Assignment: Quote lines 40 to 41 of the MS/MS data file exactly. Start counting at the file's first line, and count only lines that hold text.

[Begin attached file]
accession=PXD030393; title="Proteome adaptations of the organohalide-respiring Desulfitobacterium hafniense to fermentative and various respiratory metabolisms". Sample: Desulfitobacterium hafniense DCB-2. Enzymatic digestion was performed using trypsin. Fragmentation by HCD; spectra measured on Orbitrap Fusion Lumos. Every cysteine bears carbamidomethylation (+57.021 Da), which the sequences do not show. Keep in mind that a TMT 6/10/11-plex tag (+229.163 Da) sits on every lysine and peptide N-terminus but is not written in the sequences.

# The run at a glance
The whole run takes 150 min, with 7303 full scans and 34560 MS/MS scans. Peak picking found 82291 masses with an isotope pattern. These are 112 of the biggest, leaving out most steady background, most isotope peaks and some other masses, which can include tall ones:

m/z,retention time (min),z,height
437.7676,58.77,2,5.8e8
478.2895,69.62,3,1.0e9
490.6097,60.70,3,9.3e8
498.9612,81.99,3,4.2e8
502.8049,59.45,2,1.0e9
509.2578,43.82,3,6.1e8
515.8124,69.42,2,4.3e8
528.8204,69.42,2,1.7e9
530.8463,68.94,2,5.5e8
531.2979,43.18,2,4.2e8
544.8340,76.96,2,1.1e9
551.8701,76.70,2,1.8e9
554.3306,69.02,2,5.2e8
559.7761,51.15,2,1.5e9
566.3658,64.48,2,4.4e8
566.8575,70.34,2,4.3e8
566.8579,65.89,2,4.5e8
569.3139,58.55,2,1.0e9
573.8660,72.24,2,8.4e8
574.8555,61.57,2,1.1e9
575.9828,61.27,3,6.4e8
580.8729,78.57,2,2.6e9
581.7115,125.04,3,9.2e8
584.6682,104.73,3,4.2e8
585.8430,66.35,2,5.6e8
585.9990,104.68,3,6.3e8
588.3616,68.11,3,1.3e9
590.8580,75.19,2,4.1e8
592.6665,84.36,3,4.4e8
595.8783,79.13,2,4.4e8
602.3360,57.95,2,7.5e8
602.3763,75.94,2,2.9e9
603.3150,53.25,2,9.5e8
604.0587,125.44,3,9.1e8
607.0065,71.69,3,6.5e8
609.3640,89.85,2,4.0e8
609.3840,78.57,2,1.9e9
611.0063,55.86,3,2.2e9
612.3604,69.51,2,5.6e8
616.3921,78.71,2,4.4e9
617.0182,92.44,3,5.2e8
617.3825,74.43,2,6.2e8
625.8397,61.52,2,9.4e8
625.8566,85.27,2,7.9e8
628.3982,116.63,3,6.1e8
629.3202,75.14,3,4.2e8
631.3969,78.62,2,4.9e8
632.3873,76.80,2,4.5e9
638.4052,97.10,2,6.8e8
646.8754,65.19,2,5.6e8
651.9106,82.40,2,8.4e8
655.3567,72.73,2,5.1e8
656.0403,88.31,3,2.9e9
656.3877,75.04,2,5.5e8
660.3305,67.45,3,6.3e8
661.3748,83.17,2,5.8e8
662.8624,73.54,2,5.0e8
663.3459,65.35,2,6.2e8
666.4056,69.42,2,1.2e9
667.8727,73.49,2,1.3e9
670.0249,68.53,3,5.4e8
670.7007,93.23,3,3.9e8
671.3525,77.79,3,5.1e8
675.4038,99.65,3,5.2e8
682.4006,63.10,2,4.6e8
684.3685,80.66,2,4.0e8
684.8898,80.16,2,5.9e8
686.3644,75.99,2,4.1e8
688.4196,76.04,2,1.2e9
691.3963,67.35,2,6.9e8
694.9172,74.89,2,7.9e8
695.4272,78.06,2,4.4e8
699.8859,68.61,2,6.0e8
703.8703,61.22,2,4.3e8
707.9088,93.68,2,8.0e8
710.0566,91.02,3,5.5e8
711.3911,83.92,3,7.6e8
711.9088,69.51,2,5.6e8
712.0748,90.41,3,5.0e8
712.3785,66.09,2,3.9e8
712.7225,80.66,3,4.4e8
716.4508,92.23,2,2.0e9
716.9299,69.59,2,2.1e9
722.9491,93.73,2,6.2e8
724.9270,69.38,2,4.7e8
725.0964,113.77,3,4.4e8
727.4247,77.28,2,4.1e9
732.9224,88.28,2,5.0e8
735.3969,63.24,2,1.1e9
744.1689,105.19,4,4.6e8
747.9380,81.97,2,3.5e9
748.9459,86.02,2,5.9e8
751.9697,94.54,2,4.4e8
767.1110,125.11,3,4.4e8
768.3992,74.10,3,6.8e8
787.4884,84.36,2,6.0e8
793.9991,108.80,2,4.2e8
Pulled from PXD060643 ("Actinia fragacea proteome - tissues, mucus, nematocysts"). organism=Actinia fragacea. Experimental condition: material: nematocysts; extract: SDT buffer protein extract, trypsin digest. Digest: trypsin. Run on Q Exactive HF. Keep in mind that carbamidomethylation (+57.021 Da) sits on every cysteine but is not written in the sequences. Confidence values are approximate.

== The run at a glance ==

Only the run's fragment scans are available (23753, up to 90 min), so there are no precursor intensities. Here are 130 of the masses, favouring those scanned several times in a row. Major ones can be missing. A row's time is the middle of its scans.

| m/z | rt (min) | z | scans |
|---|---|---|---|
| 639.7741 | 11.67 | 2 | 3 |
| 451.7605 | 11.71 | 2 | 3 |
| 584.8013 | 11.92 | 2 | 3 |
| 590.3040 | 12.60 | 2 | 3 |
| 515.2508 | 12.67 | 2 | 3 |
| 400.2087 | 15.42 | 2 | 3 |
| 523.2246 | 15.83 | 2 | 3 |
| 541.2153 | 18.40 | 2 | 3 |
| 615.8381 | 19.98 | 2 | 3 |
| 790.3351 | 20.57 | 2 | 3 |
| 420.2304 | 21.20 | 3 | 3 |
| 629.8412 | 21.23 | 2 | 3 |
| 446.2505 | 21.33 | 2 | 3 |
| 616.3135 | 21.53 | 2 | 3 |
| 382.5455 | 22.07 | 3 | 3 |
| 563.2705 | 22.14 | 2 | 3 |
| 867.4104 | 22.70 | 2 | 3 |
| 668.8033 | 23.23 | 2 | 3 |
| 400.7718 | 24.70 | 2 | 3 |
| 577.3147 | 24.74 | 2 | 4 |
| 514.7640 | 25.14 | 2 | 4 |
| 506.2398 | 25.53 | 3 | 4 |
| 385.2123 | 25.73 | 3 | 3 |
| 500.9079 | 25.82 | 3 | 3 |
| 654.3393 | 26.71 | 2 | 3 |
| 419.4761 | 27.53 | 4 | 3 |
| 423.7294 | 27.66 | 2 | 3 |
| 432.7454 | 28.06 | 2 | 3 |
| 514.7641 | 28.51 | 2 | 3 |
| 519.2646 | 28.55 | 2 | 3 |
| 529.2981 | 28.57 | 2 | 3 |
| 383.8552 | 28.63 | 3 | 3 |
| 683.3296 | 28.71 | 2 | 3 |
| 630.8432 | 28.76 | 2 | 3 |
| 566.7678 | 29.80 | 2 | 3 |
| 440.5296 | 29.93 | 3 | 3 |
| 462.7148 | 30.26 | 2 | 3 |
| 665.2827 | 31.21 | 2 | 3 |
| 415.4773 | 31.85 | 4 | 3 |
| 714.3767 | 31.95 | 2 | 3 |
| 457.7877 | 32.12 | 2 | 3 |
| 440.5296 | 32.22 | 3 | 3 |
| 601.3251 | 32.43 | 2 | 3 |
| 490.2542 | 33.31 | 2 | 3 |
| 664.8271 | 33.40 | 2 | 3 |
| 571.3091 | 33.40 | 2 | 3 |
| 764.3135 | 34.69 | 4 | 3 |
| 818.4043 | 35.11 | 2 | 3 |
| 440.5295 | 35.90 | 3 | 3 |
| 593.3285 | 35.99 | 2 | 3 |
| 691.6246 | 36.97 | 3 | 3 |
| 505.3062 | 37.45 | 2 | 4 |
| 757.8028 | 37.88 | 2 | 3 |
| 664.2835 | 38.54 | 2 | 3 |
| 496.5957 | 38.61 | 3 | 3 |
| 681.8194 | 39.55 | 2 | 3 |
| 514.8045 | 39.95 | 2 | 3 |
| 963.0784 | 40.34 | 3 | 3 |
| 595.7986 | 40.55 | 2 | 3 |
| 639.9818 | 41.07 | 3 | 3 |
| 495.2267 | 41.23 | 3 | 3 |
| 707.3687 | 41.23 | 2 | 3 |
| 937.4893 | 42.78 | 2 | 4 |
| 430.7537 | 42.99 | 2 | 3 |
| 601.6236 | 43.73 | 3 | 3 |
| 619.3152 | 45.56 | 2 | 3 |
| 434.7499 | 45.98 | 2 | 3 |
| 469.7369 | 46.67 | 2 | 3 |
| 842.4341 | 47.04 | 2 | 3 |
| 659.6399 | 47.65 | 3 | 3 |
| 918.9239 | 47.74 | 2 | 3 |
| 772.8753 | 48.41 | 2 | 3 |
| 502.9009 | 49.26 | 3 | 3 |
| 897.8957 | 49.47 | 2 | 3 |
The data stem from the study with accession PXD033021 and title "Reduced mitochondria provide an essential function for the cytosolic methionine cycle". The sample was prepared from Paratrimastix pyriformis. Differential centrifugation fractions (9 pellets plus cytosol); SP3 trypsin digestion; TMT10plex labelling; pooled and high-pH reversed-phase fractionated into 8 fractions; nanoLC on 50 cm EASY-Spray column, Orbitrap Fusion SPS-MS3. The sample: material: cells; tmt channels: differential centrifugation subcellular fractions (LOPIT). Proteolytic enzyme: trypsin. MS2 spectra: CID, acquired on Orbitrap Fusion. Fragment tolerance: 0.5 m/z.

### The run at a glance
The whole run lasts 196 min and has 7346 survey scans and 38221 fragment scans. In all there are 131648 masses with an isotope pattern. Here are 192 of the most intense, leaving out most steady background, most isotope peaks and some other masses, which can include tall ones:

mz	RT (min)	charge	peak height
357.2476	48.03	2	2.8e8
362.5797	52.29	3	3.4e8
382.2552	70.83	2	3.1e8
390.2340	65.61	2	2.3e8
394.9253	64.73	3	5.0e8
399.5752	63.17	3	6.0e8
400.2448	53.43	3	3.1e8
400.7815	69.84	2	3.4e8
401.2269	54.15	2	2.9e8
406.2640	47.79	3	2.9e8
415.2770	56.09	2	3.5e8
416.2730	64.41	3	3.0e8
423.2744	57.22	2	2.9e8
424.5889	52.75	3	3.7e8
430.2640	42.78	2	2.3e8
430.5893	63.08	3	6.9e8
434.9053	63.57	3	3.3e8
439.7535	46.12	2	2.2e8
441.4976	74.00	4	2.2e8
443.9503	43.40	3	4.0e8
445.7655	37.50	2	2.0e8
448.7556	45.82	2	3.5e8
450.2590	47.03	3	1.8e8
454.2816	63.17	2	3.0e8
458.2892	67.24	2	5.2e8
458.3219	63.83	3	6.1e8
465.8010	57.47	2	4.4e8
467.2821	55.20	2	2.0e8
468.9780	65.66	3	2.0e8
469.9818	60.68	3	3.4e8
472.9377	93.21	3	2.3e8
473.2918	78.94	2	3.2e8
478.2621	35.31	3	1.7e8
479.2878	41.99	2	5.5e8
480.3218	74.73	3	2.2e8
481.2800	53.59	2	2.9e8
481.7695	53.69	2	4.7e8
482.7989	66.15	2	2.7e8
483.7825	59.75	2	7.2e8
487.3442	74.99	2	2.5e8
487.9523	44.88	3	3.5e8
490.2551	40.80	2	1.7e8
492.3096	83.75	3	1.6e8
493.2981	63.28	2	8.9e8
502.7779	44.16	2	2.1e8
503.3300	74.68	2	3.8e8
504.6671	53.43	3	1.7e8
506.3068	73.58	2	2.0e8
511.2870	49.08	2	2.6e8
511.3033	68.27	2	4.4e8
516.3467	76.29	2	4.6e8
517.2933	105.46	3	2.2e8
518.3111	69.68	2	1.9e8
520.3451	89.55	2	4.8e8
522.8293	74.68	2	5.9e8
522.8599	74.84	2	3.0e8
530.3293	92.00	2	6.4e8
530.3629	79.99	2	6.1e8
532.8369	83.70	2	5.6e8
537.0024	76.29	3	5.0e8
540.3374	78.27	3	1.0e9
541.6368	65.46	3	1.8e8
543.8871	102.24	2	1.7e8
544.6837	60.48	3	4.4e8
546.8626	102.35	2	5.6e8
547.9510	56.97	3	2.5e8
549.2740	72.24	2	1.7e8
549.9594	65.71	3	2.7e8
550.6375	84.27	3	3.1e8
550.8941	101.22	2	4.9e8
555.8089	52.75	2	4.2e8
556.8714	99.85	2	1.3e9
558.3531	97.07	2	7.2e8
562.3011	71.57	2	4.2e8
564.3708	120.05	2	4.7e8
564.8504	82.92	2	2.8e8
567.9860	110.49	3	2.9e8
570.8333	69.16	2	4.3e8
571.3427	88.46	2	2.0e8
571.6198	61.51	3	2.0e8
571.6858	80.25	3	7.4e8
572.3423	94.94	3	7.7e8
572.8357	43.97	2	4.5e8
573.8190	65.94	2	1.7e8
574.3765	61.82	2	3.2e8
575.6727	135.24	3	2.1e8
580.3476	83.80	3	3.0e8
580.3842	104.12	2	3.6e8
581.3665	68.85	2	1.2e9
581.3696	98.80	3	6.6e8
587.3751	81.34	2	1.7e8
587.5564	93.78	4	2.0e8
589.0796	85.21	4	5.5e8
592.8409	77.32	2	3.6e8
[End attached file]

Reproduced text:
609.3640,89.85,2,4.0e8
609.3840,78.57,2,1.9e9